The new, biometric security measures being put in place by the Homeland Security Department won't make America any safer, argues the National Post.That's because there's a "new model" of terrorist. The old, hardened, "reusable" militant is gone. Instead, there are one-time, suicidal, "disposable" bad guys.

Biometrics target identity -- but when militant groups advanced (or regressed) from reusable terrorists to disposable terrorists, identity became moot. Today the acute threat no longer comes from "known" terrorists. Recruits are groomed for a single terrorist act, during which they self-destruct. Before being deployed, disposable terrorists have usually done nothing. They're "innocent" voyagers whose fingerprints and faces appear in no database....Like bees, disposable terrorists die as they sting -- but unlike bees, they cannot be recognized for what they are until they've stung. Machines that compare faces and fingerprints are helpful against reusable terrorists who try to hide their identities, but a disposable terrorist doesn't care if we know who he is.
THERE'S MORE: "The effort to invoke high tech in the terrorism problem is symptomatic of American culture--overfascination with high tech and an incomprehensible incapability to deal with the human dimension and cultural underpinnings of terrorism," Capt. Julio Gutierrez, of the Naval Undersea Warfare Center, notes over at the Alidade discussion group.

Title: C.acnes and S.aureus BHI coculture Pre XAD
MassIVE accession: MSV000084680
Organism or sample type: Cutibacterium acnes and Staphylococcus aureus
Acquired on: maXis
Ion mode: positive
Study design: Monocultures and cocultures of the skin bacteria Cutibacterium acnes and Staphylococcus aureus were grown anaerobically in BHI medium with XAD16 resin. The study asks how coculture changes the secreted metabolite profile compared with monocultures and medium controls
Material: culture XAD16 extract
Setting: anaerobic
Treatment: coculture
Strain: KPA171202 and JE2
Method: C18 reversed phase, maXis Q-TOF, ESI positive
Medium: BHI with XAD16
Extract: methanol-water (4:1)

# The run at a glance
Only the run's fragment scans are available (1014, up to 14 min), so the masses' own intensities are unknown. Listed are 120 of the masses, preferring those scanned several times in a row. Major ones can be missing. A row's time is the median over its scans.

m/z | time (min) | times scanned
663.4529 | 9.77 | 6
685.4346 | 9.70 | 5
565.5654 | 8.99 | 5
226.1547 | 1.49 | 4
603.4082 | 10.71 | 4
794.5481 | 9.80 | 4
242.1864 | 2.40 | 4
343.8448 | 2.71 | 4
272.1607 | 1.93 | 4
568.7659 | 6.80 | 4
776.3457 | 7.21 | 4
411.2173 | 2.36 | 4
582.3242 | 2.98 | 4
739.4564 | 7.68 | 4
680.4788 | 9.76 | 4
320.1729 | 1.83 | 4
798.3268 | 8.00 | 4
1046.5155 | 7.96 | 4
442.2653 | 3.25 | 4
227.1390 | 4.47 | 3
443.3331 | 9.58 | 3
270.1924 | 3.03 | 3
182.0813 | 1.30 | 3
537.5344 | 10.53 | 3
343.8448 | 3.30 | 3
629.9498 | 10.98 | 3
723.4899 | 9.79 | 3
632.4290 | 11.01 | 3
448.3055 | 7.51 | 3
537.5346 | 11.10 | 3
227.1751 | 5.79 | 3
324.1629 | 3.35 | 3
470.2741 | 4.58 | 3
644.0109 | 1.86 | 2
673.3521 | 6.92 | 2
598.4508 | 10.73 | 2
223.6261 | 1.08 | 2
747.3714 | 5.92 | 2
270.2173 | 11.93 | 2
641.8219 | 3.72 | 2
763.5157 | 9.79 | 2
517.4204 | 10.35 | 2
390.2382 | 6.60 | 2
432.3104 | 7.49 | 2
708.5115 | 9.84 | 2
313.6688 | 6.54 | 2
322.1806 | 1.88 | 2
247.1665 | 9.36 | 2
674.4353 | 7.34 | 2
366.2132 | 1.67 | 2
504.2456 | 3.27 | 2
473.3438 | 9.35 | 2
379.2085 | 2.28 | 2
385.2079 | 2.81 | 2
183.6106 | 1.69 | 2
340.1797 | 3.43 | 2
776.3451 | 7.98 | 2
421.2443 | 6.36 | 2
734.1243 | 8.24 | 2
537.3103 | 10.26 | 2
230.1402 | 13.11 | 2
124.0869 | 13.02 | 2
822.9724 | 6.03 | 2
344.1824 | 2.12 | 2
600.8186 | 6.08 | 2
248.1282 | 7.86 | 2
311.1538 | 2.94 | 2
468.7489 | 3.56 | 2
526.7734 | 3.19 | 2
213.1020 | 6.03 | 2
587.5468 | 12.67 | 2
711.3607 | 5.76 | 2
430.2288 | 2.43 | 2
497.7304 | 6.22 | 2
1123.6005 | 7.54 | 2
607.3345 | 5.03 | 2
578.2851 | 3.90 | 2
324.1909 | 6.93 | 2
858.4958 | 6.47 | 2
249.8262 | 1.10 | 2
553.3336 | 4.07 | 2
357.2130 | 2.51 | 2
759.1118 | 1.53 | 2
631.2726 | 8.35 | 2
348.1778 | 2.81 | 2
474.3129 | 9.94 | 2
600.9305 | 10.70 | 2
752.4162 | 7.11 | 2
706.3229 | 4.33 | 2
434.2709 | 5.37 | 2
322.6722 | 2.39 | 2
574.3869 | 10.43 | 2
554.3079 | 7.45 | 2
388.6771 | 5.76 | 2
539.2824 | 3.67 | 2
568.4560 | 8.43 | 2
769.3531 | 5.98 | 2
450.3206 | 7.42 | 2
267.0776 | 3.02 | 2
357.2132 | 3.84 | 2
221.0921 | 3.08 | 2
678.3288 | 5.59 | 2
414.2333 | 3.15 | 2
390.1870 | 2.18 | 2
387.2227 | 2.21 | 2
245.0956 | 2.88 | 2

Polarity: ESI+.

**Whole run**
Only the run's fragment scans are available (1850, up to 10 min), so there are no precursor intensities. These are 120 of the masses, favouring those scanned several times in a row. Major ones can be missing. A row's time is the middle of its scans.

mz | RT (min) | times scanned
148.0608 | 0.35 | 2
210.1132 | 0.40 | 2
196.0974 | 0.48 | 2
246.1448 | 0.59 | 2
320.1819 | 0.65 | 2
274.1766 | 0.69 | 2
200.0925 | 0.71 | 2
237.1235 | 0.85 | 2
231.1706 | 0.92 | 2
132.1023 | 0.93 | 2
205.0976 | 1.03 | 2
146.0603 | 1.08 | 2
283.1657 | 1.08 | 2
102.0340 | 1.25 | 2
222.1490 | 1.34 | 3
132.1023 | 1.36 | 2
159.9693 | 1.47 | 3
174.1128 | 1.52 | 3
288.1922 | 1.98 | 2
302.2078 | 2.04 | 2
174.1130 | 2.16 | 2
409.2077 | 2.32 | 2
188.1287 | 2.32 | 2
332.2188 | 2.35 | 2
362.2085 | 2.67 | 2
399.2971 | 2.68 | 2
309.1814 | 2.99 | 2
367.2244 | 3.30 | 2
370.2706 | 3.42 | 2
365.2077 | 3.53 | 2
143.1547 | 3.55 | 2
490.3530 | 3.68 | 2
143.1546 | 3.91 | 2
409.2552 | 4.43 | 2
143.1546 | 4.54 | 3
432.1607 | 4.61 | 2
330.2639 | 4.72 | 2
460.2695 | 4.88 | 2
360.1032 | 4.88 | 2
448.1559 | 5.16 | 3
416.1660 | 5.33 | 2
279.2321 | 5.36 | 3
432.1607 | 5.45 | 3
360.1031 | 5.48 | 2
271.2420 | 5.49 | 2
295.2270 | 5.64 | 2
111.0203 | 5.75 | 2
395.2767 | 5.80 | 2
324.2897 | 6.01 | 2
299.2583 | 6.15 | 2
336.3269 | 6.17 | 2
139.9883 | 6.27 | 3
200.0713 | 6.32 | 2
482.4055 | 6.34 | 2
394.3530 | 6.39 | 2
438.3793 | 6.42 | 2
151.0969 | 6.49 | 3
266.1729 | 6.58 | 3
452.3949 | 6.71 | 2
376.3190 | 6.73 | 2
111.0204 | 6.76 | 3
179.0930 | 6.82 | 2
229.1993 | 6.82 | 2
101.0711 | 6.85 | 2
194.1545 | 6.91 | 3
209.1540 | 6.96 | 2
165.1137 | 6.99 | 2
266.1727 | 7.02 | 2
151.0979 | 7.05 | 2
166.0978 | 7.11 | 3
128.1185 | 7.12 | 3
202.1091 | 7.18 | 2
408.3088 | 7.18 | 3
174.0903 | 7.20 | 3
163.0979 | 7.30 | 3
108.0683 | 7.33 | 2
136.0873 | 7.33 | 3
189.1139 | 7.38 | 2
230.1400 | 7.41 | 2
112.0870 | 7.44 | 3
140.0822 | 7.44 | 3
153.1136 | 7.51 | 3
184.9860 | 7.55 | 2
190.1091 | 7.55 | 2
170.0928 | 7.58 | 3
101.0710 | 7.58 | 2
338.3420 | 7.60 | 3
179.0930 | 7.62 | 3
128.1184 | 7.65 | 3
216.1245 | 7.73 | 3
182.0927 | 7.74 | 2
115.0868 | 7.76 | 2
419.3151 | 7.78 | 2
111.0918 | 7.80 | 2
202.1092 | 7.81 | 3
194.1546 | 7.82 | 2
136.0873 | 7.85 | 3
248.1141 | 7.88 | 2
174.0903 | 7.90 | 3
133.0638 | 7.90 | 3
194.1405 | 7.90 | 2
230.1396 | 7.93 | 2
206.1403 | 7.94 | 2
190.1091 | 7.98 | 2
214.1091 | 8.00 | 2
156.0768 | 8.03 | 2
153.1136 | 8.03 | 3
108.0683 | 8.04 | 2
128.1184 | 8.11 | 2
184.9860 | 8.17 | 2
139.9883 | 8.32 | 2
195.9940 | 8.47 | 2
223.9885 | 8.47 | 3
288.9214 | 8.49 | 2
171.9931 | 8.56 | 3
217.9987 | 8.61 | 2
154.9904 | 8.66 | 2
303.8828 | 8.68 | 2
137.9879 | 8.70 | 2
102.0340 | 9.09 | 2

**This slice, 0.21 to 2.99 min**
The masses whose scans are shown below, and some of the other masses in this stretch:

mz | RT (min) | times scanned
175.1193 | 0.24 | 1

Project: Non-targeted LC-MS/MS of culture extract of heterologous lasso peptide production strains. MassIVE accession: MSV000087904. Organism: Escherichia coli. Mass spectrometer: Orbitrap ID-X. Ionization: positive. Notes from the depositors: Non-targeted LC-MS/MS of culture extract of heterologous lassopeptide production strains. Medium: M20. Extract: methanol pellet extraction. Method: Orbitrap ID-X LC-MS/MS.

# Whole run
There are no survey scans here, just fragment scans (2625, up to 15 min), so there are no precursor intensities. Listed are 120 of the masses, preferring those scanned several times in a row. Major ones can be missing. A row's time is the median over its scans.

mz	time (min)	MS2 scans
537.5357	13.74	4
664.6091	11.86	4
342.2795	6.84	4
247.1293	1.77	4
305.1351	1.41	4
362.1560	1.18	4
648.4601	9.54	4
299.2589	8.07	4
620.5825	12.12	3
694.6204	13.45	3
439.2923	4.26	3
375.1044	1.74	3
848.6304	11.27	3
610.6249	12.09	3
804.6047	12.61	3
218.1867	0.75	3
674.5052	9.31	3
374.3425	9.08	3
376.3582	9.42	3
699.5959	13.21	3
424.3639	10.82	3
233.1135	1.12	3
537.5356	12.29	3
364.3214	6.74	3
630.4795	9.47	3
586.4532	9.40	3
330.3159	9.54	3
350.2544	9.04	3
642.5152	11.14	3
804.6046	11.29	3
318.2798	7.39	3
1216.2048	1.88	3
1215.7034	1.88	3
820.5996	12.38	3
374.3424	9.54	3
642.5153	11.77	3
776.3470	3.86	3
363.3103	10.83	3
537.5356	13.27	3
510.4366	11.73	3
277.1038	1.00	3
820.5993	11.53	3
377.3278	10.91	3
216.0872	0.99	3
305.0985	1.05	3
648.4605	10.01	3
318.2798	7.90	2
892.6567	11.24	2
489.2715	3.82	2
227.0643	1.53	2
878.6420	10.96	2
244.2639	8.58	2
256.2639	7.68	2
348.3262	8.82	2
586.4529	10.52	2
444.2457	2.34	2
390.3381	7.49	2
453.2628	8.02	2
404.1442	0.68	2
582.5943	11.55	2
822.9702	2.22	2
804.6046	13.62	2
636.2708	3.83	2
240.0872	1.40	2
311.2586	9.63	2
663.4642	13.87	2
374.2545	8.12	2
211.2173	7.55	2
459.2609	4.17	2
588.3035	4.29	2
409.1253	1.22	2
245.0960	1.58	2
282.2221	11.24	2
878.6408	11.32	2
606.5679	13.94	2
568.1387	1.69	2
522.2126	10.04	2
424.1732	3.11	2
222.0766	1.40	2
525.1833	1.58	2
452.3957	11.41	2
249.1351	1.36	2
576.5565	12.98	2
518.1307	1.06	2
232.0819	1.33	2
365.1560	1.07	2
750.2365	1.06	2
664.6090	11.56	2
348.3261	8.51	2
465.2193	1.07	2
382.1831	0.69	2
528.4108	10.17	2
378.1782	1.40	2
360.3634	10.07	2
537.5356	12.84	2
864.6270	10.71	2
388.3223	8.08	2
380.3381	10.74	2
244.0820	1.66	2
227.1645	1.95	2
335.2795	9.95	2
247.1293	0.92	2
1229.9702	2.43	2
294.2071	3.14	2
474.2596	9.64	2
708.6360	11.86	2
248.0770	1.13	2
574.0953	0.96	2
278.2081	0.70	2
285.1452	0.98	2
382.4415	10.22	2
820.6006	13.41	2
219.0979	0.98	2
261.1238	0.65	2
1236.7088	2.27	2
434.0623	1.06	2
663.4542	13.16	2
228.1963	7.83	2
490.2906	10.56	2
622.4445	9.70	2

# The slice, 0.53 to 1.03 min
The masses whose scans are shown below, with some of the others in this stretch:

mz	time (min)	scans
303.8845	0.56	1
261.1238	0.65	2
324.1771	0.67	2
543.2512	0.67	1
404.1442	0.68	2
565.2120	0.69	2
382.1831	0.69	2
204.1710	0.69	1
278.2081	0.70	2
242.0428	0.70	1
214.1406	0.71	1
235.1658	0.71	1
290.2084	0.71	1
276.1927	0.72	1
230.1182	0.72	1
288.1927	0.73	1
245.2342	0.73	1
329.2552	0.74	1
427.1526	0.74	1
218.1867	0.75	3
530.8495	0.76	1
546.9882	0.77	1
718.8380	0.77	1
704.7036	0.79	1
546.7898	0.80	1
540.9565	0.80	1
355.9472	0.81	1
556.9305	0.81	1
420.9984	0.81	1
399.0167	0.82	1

The most effective counter against the disposable terrorist is to develop the HUMINT (human intelligence, or spies) to penetrate terrorist networks and neutralize them where they breed--before they send operatives out on missions. But that takes something which Americans find difficult--learning obscure Middle East and Asian languages to full native fluency and living like those people for years so as to get to know them and understand their weaknesses and strengths. It's actually cheaper to develop well-prepared HUMINT agents and case officers who can operate almost invisibly in the markets of Peshawar or Sanaa (a few hundred million $$) than it is to build multi-billion dollar aerial weapon systems or nationwide airport biometrics machines. However, we seem to always choose to build some highfaluting Rube Goldberg machine that is supposed to detect bad stuff (but cannot really detect bad people).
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